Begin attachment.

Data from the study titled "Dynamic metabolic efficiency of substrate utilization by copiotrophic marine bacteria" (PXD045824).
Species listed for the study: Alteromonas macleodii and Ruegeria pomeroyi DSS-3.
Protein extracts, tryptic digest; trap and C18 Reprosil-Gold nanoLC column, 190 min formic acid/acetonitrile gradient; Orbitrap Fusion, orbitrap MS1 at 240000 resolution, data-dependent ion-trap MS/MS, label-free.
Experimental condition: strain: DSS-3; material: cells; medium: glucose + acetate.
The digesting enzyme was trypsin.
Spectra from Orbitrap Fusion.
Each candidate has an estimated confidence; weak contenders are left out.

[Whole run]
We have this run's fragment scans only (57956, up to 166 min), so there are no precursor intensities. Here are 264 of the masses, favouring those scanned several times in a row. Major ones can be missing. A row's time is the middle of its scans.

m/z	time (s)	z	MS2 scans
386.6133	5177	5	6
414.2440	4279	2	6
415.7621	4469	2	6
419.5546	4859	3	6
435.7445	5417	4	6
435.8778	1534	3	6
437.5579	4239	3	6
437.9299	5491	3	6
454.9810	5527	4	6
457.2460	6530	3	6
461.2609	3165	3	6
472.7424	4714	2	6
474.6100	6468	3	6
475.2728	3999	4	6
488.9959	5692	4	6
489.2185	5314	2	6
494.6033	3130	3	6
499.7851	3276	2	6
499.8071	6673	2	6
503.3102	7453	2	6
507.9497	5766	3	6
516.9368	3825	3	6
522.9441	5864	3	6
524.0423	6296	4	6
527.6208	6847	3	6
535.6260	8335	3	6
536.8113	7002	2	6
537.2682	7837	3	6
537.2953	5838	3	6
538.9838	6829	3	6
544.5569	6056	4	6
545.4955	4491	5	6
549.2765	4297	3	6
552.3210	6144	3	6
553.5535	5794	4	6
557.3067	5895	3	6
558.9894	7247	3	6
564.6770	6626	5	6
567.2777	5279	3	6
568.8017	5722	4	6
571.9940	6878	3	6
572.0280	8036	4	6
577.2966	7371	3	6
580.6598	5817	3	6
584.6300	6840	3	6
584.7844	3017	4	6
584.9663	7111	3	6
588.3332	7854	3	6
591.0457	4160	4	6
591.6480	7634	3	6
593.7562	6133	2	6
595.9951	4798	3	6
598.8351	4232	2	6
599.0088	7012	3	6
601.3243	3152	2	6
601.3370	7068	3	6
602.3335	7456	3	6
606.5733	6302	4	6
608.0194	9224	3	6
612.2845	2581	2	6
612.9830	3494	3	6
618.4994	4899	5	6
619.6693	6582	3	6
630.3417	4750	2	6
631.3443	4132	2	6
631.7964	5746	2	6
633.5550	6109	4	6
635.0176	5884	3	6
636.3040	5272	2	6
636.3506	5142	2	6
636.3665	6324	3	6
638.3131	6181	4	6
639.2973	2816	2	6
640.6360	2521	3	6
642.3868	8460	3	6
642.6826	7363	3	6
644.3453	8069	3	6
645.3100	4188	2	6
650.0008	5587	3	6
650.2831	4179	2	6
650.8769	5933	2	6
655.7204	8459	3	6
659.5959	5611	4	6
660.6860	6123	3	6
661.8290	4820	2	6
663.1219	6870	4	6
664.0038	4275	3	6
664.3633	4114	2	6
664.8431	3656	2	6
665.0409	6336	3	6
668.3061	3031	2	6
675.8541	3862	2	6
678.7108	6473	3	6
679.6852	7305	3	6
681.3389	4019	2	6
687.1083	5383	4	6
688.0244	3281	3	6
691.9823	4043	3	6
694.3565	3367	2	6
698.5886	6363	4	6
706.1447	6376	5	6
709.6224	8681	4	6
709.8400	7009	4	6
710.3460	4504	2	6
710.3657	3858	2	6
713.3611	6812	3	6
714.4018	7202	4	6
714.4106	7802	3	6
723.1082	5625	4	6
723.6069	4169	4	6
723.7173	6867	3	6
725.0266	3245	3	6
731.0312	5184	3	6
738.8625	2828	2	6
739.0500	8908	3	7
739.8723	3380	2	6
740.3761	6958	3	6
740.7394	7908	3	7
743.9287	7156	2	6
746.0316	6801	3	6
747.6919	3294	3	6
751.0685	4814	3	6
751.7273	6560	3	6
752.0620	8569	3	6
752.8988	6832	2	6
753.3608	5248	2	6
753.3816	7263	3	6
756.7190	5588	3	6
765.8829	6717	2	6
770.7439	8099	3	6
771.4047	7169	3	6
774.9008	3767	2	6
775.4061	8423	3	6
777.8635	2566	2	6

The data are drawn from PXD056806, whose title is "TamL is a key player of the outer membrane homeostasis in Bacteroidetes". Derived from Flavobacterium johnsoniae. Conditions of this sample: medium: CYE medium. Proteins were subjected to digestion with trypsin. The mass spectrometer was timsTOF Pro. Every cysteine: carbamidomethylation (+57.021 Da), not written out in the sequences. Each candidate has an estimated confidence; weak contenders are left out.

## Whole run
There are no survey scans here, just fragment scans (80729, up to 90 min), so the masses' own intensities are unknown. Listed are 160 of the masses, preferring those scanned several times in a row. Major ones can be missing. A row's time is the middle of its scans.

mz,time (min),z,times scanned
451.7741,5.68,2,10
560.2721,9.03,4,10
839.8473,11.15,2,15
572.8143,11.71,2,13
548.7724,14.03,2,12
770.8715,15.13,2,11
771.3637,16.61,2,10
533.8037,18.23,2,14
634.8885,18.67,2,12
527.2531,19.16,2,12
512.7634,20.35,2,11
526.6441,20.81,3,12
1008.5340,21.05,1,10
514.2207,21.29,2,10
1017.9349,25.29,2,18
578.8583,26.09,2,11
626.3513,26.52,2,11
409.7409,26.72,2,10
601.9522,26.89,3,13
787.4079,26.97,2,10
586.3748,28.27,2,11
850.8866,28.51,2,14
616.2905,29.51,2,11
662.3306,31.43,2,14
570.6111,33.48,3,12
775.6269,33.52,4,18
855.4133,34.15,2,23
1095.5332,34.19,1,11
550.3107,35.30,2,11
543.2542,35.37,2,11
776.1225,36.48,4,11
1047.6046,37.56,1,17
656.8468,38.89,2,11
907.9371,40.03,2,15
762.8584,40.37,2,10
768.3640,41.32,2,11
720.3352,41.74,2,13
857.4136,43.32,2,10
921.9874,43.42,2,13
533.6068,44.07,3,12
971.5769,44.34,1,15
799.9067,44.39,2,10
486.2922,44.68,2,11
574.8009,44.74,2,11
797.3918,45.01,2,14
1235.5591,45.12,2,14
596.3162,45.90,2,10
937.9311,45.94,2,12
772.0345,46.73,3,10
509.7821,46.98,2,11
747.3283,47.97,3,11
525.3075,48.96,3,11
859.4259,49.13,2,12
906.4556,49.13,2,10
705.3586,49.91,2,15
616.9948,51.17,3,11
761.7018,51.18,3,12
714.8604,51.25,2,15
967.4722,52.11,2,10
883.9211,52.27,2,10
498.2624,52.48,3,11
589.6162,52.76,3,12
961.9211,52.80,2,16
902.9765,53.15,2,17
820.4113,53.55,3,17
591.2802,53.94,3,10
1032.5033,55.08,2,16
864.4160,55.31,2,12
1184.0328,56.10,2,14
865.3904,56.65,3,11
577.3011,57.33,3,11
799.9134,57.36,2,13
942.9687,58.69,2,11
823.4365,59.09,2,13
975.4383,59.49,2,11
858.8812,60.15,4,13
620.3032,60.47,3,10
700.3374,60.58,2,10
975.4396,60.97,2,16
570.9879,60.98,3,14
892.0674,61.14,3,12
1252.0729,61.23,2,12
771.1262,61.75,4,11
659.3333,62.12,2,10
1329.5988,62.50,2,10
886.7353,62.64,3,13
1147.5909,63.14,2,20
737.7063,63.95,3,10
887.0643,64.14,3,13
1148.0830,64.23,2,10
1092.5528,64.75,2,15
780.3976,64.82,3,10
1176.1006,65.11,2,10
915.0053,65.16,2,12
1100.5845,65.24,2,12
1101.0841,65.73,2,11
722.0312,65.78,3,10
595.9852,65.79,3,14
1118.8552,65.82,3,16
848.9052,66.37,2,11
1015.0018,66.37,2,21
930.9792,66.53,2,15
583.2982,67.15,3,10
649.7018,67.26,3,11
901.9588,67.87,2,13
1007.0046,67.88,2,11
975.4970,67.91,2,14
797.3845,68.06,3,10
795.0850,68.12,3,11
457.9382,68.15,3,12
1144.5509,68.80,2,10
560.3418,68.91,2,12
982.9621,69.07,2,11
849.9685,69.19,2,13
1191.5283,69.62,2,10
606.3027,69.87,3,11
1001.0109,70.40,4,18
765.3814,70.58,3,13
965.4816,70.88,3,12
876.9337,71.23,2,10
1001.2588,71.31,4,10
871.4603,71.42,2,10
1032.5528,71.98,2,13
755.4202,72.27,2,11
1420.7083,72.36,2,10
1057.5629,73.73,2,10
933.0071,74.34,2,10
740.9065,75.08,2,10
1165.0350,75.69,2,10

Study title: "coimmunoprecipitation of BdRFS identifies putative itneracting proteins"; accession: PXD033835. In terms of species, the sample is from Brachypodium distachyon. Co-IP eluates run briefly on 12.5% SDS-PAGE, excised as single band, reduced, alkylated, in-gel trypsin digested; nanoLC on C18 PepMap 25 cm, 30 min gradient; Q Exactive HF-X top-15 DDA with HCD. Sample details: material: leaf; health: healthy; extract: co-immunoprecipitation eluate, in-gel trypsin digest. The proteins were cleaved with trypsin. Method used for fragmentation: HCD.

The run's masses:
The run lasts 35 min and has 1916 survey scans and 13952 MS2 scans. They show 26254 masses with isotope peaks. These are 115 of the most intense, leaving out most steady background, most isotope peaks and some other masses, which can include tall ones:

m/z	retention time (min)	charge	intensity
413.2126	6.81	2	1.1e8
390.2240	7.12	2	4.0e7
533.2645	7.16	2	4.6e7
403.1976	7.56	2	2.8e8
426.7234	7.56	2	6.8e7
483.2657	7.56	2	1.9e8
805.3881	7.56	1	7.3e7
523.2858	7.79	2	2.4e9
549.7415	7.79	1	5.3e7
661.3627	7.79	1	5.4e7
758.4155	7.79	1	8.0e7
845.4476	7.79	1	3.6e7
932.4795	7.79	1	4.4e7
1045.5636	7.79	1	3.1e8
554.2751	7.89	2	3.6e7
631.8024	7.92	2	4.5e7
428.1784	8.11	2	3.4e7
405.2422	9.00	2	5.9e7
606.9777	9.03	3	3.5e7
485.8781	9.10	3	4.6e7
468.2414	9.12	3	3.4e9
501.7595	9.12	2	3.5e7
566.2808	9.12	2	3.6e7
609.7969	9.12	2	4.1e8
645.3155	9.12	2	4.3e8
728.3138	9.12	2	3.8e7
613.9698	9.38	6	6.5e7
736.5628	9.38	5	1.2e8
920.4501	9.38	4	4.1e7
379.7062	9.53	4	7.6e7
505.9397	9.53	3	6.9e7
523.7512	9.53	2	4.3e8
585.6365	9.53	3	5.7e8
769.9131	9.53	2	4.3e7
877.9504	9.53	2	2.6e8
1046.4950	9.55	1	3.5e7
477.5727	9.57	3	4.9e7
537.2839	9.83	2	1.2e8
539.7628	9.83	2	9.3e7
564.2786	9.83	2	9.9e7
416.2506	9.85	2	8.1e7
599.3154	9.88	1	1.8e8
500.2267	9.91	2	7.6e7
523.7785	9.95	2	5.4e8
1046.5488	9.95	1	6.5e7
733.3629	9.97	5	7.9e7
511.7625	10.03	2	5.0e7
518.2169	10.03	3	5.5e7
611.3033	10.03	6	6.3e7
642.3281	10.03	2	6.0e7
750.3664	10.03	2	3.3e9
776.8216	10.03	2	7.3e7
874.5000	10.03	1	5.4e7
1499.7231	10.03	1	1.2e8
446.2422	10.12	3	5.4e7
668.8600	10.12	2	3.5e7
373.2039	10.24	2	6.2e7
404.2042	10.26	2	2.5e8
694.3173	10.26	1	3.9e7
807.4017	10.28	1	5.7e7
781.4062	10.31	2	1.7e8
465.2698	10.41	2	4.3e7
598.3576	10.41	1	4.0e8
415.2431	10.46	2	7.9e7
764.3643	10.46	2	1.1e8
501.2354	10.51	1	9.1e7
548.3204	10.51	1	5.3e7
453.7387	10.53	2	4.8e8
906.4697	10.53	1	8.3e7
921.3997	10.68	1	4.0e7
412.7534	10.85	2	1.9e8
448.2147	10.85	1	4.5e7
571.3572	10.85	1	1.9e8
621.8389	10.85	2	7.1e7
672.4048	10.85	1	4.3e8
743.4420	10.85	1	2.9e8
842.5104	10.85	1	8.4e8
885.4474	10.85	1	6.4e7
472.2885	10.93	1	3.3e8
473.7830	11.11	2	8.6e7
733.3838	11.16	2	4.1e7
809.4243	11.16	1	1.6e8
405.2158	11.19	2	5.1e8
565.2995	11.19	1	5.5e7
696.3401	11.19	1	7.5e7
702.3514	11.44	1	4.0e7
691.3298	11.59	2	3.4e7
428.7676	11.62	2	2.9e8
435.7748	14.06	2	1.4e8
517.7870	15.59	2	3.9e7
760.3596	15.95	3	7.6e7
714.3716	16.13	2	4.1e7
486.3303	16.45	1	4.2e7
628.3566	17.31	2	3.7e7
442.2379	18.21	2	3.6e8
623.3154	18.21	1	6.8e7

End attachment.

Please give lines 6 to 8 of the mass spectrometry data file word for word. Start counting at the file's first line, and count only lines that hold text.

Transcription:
Spectra from Orbitrap Fusion.
Each candidate has an estimated confidence; weak contenders are left out.

[Whole run]